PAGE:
Bridge of Dragons (1999) – Review

3 1/2 Stars

Dolph Lundgren is saddled with the aggressive moniker, ‘Warchild’ in the high energy action film Bridge of Dragons. A film that exists in an undefined time period, in perhaps another dimension. This other time and place contains Military clothes from the Nazi era, cars from the 1940s and weaponry from today. The story follows princess Halo, a headstrong young woman, opposed to an arranged marriage to General Ruechang. It seems that Ruechang murdered the king in a mutinous takeover, now he must marry and produce a legitimate heir to the throne. However on her wedding day Princess Halo, escapes into the forests outside the city walls, in an attempt to join the rebels in their quest to overthrow the murderous regime. Its bad Shakespeare, but its well handled and done with a large amount of style.

Director Isaac Florentine once again displays a unique talent for action cinema. He keeps the film lightening paced, while managing to sidesteps most of my complaints about the genera. The direction is crisp and the rather basic story is told with style and thought. Too many times I am witness to shortsighted direction that cripples these kinds of films. Fans of Lundgren will be relieved to know that Bridge of Dragons contains an equal amount of martial arts mayhem to the gun fights and explosions. Dolph handles the lead role with a charismatic grace that recalls some of his more successful theatrical releases.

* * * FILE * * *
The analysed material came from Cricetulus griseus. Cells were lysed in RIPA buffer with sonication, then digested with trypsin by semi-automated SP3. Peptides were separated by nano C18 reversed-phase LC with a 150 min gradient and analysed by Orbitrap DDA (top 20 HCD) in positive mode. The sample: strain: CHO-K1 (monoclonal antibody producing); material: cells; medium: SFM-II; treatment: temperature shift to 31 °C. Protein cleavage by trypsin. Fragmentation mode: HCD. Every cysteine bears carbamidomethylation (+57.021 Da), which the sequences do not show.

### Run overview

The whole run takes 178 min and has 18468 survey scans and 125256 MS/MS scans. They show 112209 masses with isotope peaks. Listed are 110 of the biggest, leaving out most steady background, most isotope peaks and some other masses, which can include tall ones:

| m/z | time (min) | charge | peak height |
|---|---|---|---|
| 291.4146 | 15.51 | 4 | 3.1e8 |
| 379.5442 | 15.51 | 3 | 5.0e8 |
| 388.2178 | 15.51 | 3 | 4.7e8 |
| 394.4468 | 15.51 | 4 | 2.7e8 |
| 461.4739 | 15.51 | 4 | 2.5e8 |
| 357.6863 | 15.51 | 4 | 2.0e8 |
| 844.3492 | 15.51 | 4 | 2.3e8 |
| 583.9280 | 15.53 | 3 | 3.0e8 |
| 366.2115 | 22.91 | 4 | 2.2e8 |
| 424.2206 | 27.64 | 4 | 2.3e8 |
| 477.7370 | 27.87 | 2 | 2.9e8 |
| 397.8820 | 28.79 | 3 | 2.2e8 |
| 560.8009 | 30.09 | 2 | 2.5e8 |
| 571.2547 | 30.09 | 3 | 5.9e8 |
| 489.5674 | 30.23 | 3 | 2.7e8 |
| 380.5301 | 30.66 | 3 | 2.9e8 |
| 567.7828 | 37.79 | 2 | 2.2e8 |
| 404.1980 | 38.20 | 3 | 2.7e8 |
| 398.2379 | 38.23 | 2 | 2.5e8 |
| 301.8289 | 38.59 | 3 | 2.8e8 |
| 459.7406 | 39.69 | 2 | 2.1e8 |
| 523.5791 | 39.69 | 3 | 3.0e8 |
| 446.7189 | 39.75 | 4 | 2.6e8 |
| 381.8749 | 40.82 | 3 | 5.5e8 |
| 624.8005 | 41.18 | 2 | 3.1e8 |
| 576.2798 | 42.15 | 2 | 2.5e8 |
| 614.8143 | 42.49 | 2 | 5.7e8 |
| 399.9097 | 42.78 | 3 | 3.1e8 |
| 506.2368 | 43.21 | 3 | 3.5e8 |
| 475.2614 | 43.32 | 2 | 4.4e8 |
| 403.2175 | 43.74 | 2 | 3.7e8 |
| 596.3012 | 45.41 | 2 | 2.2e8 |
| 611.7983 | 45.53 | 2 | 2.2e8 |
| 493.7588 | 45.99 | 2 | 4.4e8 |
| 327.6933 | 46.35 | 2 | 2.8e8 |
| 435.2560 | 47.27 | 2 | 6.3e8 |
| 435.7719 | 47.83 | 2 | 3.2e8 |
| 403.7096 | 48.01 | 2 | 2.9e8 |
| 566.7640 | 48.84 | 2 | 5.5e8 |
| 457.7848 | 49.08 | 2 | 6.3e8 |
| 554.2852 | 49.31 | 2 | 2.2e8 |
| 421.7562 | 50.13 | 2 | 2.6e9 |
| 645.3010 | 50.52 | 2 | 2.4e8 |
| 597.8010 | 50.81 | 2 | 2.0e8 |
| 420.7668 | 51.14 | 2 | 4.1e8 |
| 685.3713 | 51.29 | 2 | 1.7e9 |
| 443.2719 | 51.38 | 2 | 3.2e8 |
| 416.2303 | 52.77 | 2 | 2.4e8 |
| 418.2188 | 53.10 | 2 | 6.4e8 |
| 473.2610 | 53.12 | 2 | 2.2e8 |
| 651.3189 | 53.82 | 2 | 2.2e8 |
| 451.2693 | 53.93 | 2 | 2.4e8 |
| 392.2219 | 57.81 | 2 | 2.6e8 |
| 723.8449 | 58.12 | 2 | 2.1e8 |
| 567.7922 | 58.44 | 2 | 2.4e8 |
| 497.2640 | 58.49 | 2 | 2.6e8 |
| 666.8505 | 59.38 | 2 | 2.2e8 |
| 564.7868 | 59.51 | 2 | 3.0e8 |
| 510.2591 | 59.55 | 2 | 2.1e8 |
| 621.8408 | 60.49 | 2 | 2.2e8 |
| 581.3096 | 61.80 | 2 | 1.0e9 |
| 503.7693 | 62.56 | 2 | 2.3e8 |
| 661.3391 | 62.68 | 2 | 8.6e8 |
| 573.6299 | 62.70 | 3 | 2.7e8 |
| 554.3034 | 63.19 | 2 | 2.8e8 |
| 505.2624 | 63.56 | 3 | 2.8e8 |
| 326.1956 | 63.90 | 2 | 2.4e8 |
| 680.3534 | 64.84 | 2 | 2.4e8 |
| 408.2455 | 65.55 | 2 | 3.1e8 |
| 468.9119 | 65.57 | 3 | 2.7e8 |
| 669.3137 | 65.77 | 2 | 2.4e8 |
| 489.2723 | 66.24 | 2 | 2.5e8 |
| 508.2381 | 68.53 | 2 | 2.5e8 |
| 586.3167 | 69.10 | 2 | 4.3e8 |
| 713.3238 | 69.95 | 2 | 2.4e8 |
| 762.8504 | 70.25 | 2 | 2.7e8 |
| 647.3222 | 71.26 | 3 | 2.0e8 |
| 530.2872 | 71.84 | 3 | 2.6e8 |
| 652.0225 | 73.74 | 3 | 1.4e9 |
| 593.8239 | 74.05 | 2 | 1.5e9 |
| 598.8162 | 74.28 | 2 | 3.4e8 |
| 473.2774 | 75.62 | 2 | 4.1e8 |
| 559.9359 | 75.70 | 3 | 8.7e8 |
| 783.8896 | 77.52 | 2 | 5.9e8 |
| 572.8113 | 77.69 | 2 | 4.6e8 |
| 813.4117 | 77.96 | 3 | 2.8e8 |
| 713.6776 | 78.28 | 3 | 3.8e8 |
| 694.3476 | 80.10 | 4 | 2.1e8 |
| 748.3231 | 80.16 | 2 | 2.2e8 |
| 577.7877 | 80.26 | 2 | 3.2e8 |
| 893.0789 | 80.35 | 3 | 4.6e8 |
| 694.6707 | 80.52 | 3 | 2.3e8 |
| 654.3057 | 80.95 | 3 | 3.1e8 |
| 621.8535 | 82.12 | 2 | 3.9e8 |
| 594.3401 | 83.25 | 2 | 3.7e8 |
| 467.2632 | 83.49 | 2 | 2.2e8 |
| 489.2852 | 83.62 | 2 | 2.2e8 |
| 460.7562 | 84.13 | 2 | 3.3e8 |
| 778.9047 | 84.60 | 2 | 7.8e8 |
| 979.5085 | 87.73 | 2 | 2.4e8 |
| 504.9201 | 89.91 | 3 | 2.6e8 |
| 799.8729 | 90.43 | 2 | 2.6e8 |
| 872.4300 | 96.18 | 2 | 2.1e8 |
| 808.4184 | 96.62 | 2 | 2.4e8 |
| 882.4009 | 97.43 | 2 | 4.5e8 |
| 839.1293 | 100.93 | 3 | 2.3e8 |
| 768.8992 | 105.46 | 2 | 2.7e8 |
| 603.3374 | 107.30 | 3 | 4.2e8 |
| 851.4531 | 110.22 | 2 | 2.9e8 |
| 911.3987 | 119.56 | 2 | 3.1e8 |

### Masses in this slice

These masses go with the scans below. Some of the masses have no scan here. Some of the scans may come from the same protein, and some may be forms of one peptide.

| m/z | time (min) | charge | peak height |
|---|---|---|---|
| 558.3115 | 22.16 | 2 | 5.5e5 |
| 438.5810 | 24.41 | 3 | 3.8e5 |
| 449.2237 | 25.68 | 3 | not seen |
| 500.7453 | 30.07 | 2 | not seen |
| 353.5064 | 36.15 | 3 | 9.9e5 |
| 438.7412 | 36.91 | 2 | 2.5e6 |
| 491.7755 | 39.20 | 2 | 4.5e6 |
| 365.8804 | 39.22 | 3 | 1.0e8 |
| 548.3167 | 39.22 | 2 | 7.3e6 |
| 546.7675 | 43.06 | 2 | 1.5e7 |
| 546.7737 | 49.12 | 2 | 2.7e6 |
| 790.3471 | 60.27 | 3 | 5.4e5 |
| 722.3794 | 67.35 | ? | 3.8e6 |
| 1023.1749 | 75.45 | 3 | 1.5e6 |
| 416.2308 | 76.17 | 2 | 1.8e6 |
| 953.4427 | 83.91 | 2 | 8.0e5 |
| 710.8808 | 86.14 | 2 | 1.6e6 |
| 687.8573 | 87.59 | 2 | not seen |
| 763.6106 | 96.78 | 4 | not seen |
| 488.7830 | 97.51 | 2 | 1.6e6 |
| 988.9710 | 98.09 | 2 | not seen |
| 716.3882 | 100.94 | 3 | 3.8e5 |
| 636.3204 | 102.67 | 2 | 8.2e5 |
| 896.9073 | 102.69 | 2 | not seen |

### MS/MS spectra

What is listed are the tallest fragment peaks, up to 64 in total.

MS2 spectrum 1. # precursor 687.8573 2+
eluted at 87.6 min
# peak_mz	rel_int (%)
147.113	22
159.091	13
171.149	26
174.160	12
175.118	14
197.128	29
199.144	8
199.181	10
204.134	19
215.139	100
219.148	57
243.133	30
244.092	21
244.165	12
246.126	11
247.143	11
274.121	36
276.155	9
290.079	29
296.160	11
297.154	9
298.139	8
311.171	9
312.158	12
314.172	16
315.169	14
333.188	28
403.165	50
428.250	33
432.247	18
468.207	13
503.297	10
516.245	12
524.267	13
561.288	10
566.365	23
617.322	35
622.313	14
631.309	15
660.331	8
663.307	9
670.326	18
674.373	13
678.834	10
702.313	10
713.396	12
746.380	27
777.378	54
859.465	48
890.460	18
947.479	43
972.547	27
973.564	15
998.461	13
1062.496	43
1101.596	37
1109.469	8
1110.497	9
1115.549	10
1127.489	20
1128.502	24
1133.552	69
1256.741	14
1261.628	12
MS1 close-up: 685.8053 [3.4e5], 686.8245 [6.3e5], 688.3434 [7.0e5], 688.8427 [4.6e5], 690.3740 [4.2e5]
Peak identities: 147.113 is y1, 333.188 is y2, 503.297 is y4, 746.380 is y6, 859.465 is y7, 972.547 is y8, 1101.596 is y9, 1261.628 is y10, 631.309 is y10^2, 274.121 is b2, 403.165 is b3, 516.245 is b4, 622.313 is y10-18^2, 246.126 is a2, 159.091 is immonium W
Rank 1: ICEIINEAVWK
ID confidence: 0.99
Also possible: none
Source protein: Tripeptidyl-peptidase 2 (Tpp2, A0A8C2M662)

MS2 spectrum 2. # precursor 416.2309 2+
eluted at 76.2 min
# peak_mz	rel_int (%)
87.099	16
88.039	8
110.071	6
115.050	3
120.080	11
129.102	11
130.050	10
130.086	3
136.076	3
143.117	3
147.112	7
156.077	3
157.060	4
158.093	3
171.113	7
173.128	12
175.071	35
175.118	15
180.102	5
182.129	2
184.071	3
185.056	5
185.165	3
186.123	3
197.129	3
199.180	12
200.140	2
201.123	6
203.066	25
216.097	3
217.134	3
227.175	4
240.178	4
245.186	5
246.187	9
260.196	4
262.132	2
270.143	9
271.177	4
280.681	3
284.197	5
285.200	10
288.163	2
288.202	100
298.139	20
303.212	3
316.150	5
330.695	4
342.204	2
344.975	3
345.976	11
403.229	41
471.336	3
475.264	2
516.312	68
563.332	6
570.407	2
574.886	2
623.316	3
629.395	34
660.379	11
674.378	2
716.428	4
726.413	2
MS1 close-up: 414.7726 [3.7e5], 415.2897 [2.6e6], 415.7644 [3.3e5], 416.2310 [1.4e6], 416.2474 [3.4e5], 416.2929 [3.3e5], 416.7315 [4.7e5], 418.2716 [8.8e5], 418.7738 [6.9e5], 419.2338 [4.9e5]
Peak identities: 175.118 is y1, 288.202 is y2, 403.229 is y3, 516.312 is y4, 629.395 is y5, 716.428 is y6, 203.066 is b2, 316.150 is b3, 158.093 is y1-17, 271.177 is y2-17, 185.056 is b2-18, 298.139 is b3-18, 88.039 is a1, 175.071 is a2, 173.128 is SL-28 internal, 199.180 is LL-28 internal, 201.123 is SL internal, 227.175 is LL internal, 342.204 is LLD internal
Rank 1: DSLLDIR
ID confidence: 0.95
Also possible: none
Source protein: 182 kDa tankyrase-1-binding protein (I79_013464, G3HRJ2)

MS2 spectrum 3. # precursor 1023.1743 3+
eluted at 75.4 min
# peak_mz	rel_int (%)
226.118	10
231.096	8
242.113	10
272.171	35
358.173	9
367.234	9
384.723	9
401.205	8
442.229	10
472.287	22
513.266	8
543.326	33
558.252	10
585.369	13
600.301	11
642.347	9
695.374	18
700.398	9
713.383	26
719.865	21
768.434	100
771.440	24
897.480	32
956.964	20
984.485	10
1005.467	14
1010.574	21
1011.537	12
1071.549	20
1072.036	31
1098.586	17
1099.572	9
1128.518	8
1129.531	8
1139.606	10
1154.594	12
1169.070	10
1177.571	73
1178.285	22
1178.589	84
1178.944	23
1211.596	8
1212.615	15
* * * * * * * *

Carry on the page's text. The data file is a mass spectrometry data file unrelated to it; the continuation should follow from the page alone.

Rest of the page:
Carey Tagawa has always been an underused talent. Here, once again, he plays the heavy. In a role not that dissimilar from his iconic turn in Mortal Kombat. Tagawa, typically, brings more to the character than the script does. He is such a fine actor that his General Ruechang seems to posses an inner conflict that the film never address. At times I wished they had taken a moment to give him a proper scene explaining his motivation. Maybe I am asking too much from a b-movie, but this particular b-movie is of the highest order.

Director: Isaac Florentine
Stars: Dolph Lundgren, Cary-Hiroyuki Tagawa, Valerie Chow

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